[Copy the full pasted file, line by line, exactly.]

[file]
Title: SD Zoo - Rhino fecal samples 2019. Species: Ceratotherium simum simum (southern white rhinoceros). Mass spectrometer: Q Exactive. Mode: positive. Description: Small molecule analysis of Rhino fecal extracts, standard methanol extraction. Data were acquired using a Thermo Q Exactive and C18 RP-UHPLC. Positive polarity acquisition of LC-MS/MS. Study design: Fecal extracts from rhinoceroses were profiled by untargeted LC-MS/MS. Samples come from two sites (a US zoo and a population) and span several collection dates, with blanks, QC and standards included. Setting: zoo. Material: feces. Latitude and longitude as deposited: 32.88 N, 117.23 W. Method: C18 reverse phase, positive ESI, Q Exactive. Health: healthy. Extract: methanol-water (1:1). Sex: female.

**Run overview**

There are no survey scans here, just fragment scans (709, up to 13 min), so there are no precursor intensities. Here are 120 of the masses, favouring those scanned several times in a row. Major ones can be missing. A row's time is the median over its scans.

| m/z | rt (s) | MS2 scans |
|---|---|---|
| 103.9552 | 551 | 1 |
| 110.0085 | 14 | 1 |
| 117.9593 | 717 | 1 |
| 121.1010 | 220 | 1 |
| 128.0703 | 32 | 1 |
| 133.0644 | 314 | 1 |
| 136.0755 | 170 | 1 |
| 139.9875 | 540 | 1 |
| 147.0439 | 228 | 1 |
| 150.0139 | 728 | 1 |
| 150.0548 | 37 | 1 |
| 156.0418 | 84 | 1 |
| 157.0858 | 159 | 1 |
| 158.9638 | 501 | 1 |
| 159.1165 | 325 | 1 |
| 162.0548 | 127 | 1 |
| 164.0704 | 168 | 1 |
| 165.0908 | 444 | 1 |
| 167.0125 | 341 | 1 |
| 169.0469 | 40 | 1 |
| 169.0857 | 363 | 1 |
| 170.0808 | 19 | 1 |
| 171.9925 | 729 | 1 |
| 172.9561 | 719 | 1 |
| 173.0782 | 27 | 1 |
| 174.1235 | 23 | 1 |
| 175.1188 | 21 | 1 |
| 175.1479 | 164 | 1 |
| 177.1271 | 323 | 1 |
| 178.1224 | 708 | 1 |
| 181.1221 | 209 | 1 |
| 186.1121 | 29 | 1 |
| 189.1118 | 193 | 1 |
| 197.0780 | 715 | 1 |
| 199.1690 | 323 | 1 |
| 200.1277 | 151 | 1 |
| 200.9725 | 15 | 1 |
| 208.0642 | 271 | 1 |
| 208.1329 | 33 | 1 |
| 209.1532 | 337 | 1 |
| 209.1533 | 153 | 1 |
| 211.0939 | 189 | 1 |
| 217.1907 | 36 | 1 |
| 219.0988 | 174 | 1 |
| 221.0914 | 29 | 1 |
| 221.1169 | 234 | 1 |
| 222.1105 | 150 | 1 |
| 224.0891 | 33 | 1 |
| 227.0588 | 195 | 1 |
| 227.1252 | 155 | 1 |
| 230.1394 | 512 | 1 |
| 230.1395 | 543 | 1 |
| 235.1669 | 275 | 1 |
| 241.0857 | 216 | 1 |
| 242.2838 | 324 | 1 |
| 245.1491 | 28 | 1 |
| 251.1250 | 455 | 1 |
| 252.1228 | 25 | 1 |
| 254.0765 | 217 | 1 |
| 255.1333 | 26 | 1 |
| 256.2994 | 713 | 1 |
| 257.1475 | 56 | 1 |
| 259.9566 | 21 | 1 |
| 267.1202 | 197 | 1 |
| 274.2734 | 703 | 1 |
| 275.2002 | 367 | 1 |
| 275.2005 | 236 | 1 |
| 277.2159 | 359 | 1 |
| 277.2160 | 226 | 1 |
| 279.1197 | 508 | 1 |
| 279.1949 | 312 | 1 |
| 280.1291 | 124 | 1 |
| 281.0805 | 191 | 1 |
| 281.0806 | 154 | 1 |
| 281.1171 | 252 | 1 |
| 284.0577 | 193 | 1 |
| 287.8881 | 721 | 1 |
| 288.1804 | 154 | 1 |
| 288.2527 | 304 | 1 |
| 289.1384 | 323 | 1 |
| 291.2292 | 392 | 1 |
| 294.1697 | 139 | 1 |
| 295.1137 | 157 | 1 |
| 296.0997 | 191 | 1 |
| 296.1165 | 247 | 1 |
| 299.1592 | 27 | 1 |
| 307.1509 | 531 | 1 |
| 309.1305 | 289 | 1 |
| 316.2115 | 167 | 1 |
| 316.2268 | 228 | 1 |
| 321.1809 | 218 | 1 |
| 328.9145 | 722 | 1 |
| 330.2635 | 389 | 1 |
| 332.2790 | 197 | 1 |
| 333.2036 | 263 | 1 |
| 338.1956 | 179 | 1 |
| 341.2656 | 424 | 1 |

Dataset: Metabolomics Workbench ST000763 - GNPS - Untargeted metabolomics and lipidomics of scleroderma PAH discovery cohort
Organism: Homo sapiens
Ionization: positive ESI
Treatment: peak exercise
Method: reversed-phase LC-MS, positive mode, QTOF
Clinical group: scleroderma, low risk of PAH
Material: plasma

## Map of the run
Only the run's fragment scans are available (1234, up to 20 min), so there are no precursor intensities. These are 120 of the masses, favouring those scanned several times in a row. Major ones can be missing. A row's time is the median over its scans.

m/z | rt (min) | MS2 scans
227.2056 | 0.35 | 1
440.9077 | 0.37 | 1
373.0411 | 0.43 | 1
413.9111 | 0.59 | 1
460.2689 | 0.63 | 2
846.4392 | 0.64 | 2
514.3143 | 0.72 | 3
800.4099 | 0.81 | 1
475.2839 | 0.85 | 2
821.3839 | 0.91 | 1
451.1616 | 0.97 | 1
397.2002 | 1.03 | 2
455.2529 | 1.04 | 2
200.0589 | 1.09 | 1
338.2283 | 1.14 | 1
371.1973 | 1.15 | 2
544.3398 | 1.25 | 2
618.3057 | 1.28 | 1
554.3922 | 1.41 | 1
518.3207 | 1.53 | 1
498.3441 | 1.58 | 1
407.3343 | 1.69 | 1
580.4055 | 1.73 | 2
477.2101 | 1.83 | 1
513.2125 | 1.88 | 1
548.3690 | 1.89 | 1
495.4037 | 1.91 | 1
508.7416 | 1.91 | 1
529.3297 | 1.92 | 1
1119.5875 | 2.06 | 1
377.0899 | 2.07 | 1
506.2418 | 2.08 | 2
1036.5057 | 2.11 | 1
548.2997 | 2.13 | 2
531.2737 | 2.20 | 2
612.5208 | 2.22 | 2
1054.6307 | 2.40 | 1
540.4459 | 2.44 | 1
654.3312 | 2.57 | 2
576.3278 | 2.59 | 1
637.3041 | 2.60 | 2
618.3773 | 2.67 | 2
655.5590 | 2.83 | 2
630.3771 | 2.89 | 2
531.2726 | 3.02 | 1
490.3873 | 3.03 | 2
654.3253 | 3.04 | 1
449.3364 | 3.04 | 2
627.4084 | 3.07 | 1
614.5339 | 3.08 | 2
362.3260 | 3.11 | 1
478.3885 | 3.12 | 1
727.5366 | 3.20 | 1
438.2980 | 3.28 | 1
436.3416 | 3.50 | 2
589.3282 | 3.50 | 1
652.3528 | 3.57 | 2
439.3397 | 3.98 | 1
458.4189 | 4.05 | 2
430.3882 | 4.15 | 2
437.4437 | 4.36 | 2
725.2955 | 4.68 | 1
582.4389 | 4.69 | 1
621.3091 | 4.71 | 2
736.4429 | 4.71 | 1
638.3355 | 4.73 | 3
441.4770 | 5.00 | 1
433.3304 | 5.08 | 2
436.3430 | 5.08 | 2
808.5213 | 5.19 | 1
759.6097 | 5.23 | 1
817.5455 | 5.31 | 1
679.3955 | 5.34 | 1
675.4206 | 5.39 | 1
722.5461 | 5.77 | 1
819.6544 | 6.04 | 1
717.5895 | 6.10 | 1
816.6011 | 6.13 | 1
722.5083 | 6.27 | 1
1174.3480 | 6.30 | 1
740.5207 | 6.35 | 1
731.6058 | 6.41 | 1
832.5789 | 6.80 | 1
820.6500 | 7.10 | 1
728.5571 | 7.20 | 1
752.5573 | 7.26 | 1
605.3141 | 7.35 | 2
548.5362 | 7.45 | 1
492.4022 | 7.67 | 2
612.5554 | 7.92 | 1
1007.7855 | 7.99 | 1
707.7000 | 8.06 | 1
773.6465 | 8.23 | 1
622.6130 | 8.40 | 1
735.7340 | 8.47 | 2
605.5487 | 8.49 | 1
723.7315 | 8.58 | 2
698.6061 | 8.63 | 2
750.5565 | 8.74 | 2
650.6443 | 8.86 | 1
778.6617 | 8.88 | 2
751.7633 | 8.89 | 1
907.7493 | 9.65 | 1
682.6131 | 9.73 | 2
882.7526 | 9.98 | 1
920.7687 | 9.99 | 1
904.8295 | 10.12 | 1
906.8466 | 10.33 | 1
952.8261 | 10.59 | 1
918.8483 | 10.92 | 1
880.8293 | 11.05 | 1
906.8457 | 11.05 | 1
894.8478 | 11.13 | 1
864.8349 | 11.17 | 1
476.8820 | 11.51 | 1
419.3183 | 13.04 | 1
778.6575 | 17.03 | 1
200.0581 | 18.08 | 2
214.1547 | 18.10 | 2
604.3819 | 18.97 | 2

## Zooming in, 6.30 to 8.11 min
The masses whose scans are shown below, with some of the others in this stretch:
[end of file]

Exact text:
Title: SD Zoo - Rhino fecal samples 2019. Species: Ceratotherium simum simum (southern white rhinoceros). Mass spectrometer: Q Exactive. Mode: positive. Description: Small molecule analysis of Rhino fecal extracts, standard methanol extraction. Data were acquired using a Thermo Q Exactive and C18 RP-UHPLC. Positive polarity acquisition of LC-MS/MS. Study design: Fecal extracts from rhinoceroses were profiled by untargeted LC-MS/MS. Samples come from two sites (a US zoo and a population) and span several collection dates, with blanks, QC and standards included. Setting: zoo. Material: feces. Latitude and longitude as deposited: 32.88 N, 117.23 W. Method: C18 reverse phase, positive ESI, Q Exactive. Health: healthy. Extract: methanol-water (1:1). Sex: female.

**Run overview**

There are no survey scans here, just fragment scans (709, up to 13 min), so there are no precursor intensities. Here are 120 of the masses, favouring those scanned several times in a row. Major ones can be missing. A row's time is the median over its scans.

| m/z | rt (s) | MS2 scans |
|---|---|---|
| 103.9552 | 551 | 1 |
| 110.0085 | 14 | 1 |
| 117.9593 | 717 | 1 |
| 121.1010 | 220 | 1 |
| 128.0703 | 32 | 1 |
| 133.0644 | 314 | 1 |
| 136.0755 | 170 | 1 |
| 139.9875 | 540 | 1 |
| 147.0439 | 228 | 1 |
| 150.0139 | 728 | 1 |
| 150.0548 | 37 | 1 |
| 156.0418 | 84 | 1 |
| 157.0858 | 159 | 1 |
| 158.9638 | 501 | 1 |
| 159.1165 | 325 | 1 |
| 162.0548 | 127 | 1 |
| 164.0704 | 168 | 1 |
| 165.0908 | 444 | 1 |
| 167.0125 | 341 | 1 |
| 169.0469 | 40 | 1 |
| 169.0857 | 363 | 1 |
| 170.0808 | 19 | 1 |
| 171.9925 | 729 | 1 |
| 172.9561 | 719 | 1 |
| 173.0782 | 27 | 1 |
| 174.1235 | 23 | 1 |
| 175.1188 | 21 | 1 |
| 175.1479 | 164 | 1 |
| 177.1271 | 323 | 1 |
| 178.1224 | 708 | 1 |
| 181.1221 | 209 | 1 |
| 186.1121 | 29 | 1 |
| 189.1118 | 193 | 1 |
| 197.0780 | 715 | 1 |
| 199.1690 | 323 | 1 |
| 200.1277 | 151 | 1 |
| 200.9725 | 15 | 1 |
| 208.0642 | 271 | 1 |
| 208.1329 | 33 | 1 |
| 209.1532 | 337 | 1 |
| 209.1533 | 153 | 1 |
| 211.0939 | 189 | 1 |
| 217.1907 | 36 | 1 |
| 219.0988 | 174 | 1 |
| 221.0914 | 29 | 1 |
| 221.1169 | 234 | 1 |
| 222.1105 | 150 | 1 |
| 224.0891 | 33 | 1 |
| 227.0588 | 195 | 1 |
| 227.1252 | 155 | 1 |
| 230.1394 | 512 | 1 |
| 230.1395 | 543 | 1 |
| 235.1669 | 275 | 1 |
| 241.0857 | 216 | 1 |
| 242.2838 | 324 | 1 |
| 245.1491 | 28 | 1 |
| 251.1250 | 455 | 1 |
| 252.1228 | 25 | 1 |
| 254.0765 | 217 | 1 |
| 255.1333 | 26 | 1 |
| 256.2994 | 713 | 1 |
| 257.1475 | 56 | 1 |
| 259.9566 | 21 | 1 |
| 267.1202 | 197 | 1 |
| 274.2734 | 703 | 1 |
| 275.2002 | 367 | 1 |
| 275.2005 | 236 | 1 |
| 277.2159 | 359 | 1 |
| 277.2160 | 226 | 1 |
| 279.1197 | 508 | 1 |
| 279.1949 | 312 | 1 |
| 280.1291 | 124 | 1 |
| 281.0805 | 191 | 1 |
| 281.0806 | 154 | 1 |
| 281.1171 | 252 | 1 |
| 284.0577 | 193 | 1 |
| 287.8881 | 721 | 1 |
| 288.1804 | 154 | 1 |
| 288.2527 | 304 | 1 |
| 289.1384 | 323 | 1 |
| 291.2292 | 392 | 1 |
| 294.1697 | 139 | 1 |
| 295.1137 | 157 | 1 |
| 296.0997 | 191 | 1 |
| 296.1165 | 247 | 1 |
| 299.1592 | 27 | 1 |
| 307.1509 | 531 | 1 |
| 309.1305 | 289 | 1 |
| 316.2115 | 167 | 1 |
| 316.2268 | 228 | 1 |
| 321.1809 | 218 | 1 |
| 328.9145 | 722 | 1 |
| 330.2635 | 389 | 1 |
| 332.2790 | 197 | 1 |
| 333.2036 | 263 | 1 |
| 338.1956 | 179 | 1 |
| 341.2656 | 424 | 1 |

Dataset: Metabolomics Workbench ST000763 - GNPS - Untargeted metabolomics and lipidomics of scleroderma PAH discovery cohort
Organism: Homo sapiens
Ionization: positive ESI
Treatment: peak exercise
Method: reversed-phase LC-MS, positive mode, QTOF
Clinical group: scleroderma, low risk of PAH
Material: plasma

## Map of the run
Only the run's fragment scans are available (1234, up to 20 min), so there are no precursor intensities. These are 120 of the masses, favouring those scanned several times in a row. Major ones can be missing. A row's time is the median over its scans.

m/z | rt (min) | MS2 scans
227.2056 | 0.35 | 1
440.9077 | 0.37 | 1
373.0411 | 0.43 | 1
413.9111 | 0.59 | 1
460.2689 | 0.63 | 2
846.4392 | 0.64 | 2
514.3143 | 0.72 | 3
800.4099 | 0.81 | 1
475.2839 | 0.85 | 2
821.3839 | 0.91 | 1
451.1616 | 0.97 | 1
397.2002 | 1.03 | 2
455.2529 | 1.04 | 2
200.0589 | 1.09 | 1
338.2283 | 1.14 | 1
371.1973 | 1.15 | 2
544.3398 | 1.25 | 2
618.3057 | 1.28 | 1
554.3922 | 1.41 | 1
518.3207 | 1.53 | 1
498.3441 | 1.58 | 1
407.3343 | 1.69 | 1
580.4055 | 1.73 | 2
477.2101 | 1.83 | 1
513.2125 | 1.88 | 1
548.3690 | 1.89 | 1
495.4037 | 1.91 | 1
508.7416 | 1.91 | 1
529.3297 | 1.92 | 1
1119.5875 | 2.06 | 1
377.0899 | 2.07 | 1
506.2418 | 2.08 | 2
1036.5057 | 2.11 | 1
548.2997 | 2.13 | 2
531.2737 | 2.20 | 2
612.5208 | 2.22 | 2
1054.6307 | 2.40 | 1
540.4459 | 2.44 | 1
654.3312 | 2.57 | 2
576.3278 | 2.59 | 1
637.3041 | 2.60 | 2
618.3773 | 2.67 | 2
655.5590 | 2.83 | 2
630.3771 | 2.89 | 2
531.2726 | 3.02 | 1
490.3873 | 3.03 | 2
654.3253 | 3.04 | 1
449.3364 | 3.04 | 2
627.4084 | 3.07 | 1
614.5339 | 3.08 | 2
362.3260 | 3.11 | 1
478.3885 | 3.12 | 1
727.5366 | 3.20 | 1
438.2980 | 3.28 | 1
436.3416 | 3.50 | 2
589.3282 | 3.50 | 1
652.3528 | 3.57 | 2
439.3397 | 3.98 | 1
458.4189 | 4.05 | 2
430.3882 | 4.15 | 2
437.4437 | 4.36 | 2
725.2955 | 4.68 | 1
582.4389 | 4.69 | 1
621.3091 | 4.71 | 2
736.4429 | 4.71 | 1
638.3355 | 4.73 | 3
441.4770 | 5.00 | 1
433.3304 | 5.08 | 2
436.3430 | 5.08 | 2
808.5213 | 5.19 | 1
759.6097 | 5.23 | 1
817.5455 | 5.31 | 1
679.3955 | 5.34 | 1
675.4206 | 5.39 | 1
722.5461 | 5.77 | 1
819.6544 | 6.04 | 1
717.5895 | 6.10 | 1
816.6011 | 6.13 | 1
722.5083 | 6.27 | 1
1174.3480 | 6.30 | 1
740.5207 | 6.35 | 1
731.6058 | 6.41 | 1
832.5789 | 6.80 | 1
820.6500 | 7.10 | 1
728.5571 | 7.20 | 1
752.5573 | 7.26 | 1
605.3141 | 7.35 | 2
548.5362 | 7.45 | 1
492.4022 | 7.67 | 2
612.5554 | 7.92 | 1
1007.7855 | 7.99 | 1
707.7000 | 8.06 | 1
773.6465 | 8.23 | 1
622.6130 | 8.40 | 1
735.7340 | 8.47 | 2
605.5487 | 8.49 | 1
723.7315 | 8.58 | 2
698.6061 | 8.63 | 2
750.5565 | 8.74 | 2
650.6443 | 8.86 | 1
778.6617 | 8.88 | 2
751.7633 | 8.89 | 1
907.7493 | 9.65 | 1
682.6131 | 9.73 | 2
882.7526 | 9.98 | 1
920.7687 | 9.99 | 1
904.8295 | 10.12 | 1
906.8466 | 10.33 | 1
952.8261 | 10.59 | 1
918.8483 | 10.92 | 1
880.8293 | 11.05 | 1
906.8457 | 11.05 | 1
894.8478 | 11.13 | 1
864.8349 | 11.17 | 1
476.8820 | 11.51 | 1
419.3183 | 13.04 | 1
778.6575 | 17.03 | 1
200.0581 | 18.08 | 2
214.1547 | 18.10 | 2
604.3819 | 18.97 | 2

## Zooming in, 6.30 to 8.11 min
The masses whose scans are shown below, with some of the others in this stretch: